Sisters' platform to help vulnerable groups

V.K. SANTOSH KUMAR

The challenging times caused by Covid-19 have been "eye-opening" to sisters Nishka and Ayesha Menon.

The Singaporean pair were disturbed by the coronavirus' impact on the local community.

So, last month they created a platform to reach out to and support as many people as possible.

Their online platform hopebound (www.hopebound.one) caters to the needs of vulnerable groups.

"Our aim is to bridge the gap between the vulnerable communities and existing means of relief," said Ayesha, 17, a student at the United World College of Southeast Asia. "Many of these groups are not aware of the resources available to them.

"We want to make all these resources available to them free of charge in one space. We also have a mentorship programme for those who have recently lost their jobs."

The sisters offer holistic support.

The economically challenged and specially abled youth are provided access to food services, educational resources, physical wellness opportunities, career assistance and caretakers.

Victims of domestic violence get legal, psychological and spiritual assistance, while those who have lost their jobs are introduced to professionals who guide them through job searches and help them with their CVs.

Senior citizens can choose from a range of online resources to enhance their emotional well-being and build a virtual community.

"Senior citizens need online tools and training to make them more independent in this heavily virtually reliant time," said Nishka, 21, who is majoring in international relations at the Queen Mary University of London. "They have to build a virtual community with other seniors as they are deprived of face-to-face interactions."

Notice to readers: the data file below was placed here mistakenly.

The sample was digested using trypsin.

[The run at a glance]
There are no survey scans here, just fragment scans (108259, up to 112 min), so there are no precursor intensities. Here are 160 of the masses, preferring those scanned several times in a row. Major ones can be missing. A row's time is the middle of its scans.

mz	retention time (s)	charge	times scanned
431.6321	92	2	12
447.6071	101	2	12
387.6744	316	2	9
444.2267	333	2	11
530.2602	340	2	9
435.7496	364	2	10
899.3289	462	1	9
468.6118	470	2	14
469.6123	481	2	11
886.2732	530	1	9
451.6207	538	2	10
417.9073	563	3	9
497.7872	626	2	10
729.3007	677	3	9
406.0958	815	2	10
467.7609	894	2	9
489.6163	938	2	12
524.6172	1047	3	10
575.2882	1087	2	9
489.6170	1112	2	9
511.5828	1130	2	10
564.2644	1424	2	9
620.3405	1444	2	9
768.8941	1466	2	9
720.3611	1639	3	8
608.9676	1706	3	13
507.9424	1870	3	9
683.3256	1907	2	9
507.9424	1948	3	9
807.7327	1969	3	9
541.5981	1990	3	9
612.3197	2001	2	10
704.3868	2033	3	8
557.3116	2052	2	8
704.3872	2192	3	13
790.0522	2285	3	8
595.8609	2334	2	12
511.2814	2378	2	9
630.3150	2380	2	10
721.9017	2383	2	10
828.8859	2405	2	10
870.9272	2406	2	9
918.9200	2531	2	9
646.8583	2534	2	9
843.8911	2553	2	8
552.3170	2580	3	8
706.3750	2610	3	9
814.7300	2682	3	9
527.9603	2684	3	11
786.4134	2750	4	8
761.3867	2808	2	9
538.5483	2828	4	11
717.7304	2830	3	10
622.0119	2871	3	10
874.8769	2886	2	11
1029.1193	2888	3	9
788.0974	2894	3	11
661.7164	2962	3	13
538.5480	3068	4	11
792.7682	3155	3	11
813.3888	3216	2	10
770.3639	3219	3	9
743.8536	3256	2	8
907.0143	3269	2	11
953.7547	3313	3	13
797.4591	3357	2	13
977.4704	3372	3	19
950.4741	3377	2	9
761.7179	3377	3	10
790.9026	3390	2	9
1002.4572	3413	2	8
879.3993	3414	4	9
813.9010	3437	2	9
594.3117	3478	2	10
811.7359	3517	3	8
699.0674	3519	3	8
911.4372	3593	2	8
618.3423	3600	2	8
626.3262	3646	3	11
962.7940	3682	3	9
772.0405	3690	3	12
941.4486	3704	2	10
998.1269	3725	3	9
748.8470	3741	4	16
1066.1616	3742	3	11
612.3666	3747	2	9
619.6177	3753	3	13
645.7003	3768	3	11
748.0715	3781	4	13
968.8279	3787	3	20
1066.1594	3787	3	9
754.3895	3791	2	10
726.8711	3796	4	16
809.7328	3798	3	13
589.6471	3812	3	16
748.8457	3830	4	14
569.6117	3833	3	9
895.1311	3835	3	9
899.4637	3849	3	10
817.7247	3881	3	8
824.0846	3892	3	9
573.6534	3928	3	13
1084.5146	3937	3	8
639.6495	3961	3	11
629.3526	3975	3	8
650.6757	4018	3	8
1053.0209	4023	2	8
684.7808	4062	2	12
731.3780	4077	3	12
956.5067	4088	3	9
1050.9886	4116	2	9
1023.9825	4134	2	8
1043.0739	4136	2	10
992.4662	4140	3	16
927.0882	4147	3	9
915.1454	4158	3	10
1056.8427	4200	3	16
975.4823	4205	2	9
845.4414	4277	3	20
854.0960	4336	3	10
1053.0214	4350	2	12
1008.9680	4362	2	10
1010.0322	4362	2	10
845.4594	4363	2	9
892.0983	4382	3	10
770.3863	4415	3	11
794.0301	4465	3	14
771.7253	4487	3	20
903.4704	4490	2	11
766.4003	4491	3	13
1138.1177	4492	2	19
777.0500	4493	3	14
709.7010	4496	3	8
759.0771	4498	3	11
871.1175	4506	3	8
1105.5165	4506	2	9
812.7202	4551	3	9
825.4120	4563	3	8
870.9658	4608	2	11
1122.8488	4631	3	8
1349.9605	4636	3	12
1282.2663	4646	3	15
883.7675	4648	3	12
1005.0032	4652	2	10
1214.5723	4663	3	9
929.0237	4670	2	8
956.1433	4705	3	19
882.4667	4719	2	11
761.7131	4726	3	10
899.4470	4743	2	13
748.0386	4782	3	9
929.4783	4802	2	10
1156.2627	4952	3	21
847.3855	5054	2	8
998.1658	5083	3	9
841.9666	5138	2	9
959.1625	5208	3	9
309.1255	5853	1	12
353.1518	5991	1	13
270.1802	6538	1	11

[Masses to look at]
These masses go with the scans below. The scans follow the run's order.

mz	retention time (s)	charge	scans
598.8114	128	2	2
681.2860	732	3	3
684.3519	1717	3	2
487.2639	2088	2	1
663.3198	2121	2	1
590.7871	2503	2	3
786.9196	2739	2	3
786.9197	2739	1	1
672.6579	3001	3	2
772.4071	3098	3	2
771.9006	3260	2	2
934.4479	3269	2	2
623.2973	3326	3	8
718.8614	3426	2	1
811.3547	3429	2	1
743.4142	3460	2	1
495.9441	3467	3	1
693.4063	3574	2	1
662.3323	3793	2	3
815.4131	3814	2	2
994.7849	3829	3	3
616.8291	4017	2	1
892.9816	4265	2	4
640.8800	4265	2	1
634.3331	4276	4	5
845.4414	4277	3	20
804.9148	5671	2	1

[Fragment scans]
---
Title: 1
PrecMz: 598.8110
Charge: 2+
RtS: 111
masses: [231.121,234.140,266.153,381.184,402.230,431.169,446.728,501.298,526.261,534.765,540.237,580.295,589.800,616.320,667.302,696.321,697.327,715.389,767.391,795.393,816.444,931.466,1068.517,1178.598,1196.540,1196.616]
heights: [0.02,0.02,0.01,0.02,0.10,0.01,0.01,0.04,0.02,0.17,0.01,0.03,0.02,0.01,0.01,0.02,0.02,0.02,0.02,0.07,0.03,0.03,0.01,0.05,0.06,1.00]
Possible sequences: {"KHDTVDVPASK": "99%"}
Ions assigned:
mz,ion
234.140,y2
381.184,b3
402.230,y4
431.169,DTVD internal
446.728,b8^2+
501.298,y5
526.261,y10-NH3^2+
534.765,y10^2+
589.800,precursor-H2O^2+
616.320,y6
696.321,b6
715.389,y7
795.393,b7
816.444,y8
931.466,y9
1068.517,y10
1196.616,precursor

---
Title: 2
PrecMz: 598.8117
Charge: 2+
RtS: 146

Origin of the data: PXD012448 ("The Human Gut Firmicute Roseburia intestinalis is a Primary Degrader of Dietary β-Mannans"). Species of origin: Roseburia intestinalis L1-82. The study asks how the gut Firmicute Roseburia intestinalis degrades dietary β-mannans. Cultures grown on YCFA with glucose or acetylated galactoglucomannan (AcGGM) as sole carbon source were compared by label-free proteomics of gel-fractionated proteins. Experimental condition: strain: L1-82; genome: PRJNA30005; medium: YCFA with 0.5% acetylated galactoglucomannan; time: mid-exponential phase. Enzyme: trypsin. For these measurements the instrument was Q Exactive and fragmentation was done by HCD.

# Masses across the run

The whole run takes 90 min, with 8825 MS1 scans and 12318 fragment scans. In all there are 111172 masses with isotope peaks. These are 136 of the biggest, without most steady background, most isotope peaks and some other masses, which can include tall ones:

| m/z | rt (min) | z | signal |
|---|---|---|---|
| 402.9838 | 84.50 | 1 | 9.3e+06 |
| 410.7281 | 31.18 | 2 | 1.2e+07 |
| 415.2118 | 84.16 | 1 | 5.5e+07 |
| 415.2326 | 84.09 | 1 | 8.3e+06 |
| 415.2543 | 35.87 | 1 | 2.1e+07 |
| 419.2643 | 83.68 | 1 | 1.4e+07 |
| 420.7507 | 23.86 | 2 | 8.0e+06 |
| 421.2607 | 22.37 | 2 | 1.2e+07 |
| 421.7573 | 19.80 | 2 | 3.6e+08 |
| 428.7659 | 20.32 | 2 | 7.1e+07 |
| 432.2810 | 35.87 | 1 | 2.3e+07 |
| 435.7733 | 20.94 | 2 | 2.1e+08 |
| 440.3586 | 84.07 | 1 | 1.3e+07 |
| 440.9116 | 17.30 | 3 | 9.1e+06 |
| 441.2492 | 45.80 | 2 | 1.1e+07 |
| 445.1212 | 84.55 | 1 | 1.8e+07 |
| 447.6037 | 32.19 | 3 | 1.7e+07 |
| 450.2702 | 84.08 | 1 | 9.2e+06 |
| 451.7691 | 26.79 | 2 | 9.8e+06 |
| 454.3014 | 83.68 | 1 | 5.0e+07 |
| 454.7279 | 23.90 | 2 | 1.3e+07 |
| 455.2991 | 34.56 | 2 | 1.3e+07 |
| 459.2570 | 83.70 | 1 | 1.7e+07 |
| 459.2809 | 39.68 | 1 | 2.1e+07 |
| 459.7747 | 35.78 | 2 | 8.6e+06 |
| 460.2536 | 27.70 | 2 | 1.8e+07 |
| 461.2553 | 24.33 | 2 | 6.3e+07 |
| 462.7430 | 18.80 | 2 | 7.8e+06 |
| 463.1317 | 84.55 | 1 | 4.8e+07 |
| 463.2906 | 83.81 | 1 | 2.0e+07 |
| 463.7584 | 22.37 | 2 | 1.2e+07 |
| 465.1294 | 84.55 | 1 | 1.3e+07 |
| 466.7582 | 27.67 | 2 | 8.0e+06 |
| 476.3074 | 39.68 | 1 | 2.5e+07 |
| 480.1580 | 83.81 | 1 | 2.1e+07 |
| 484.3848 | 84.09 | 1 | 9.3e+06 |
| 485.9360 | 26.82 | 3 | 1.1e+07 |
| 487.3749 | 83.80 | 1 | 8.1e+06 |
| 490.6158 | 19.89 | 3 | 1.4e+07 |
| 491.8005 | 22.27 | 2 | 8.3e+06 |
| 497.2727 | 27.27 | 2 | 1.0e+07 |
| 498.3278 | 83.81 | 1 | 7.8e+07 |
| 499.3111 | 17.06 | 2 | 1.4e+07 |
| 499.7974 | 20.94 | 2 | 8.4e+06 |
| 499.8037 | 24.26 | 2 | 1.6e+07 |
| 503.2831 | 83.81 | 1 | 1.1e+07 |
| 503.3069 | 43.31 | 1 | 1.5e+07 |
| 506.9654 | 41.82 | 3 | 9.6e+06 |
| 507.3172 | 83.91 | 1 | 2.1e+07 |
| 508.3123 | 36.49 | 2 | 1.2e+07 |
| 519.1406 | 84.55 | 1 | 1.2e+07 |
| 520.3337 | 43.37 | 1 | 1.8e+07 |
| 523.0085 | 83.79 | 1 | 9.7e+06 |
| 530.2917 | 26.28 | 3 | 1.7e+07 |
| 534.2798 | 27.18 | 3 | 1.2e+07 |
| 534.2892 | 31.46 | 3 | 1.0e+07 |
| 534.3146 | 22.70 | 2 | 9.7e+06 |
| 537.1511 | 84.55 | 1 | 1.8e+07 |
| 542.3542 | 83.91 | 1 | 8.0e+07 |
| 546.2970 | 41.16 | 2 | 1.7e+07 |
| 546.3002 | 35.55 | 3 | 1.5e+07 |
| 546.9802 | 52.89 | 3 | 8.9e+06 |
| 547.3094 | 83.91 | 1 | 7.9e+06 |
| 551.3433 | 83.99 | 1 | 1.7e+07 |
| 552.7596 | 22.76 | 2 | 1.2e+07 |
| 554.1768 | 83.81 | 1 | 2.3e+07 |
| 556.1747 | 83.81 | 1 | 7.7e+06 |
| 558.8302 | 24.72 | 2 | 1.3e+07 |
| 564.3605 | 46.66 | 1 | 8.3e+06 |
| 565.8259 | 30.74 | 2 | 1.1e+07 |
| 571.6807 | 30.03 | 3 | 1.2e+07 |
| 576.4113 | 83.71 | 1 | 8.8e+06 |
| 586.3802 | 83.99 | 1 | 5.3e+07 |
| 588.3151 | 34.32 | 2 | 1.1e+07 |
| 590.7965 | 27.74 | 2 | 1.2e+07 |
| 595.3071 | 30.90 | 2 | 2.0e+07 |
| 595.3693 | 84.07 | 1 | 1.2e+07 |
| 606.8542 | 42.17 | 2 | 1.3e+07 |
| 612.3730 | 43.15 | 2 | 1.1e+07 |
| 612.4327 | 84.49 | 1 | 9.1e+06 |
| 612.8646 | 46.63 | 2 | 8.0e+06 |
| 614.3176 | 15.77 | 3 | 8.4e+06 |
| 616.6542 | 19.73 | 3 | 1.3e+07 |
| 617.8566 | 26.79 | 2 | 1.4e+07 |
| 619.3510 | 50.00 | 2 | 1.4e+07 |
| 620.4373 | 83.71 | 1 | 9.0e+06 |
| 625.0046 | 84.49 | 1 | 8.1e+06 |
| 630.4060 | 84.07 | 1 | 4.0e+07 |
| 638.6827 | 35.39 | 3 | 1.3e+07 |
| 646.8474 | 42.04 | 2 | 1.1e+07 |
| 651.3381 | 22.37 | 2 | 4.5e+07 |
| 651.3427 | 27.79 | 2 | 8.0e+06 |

The sisters have been spreading the word about their work through Facebook, Instagram and Twitter.

"The response has been positive," said Nishka. "We have got professionals on board through our personal contacts and are currently providing support to between 20 and 40 people in each vulnerable group.

"As more people begin to use our programme, we can expand it and get more professionals to help."

Ayesha's school, UWCSEA East, has been particularly supportive of their initiative.

"The students and staff have helped to spread the word and get more support," said Ayesha.

"We are really encouraged by the backing we are getting.

"In the coming months, we hope to expand the platform to include all age groups.

"We also hope to include single parents, low-income families and teenagers and adults with mental health issues."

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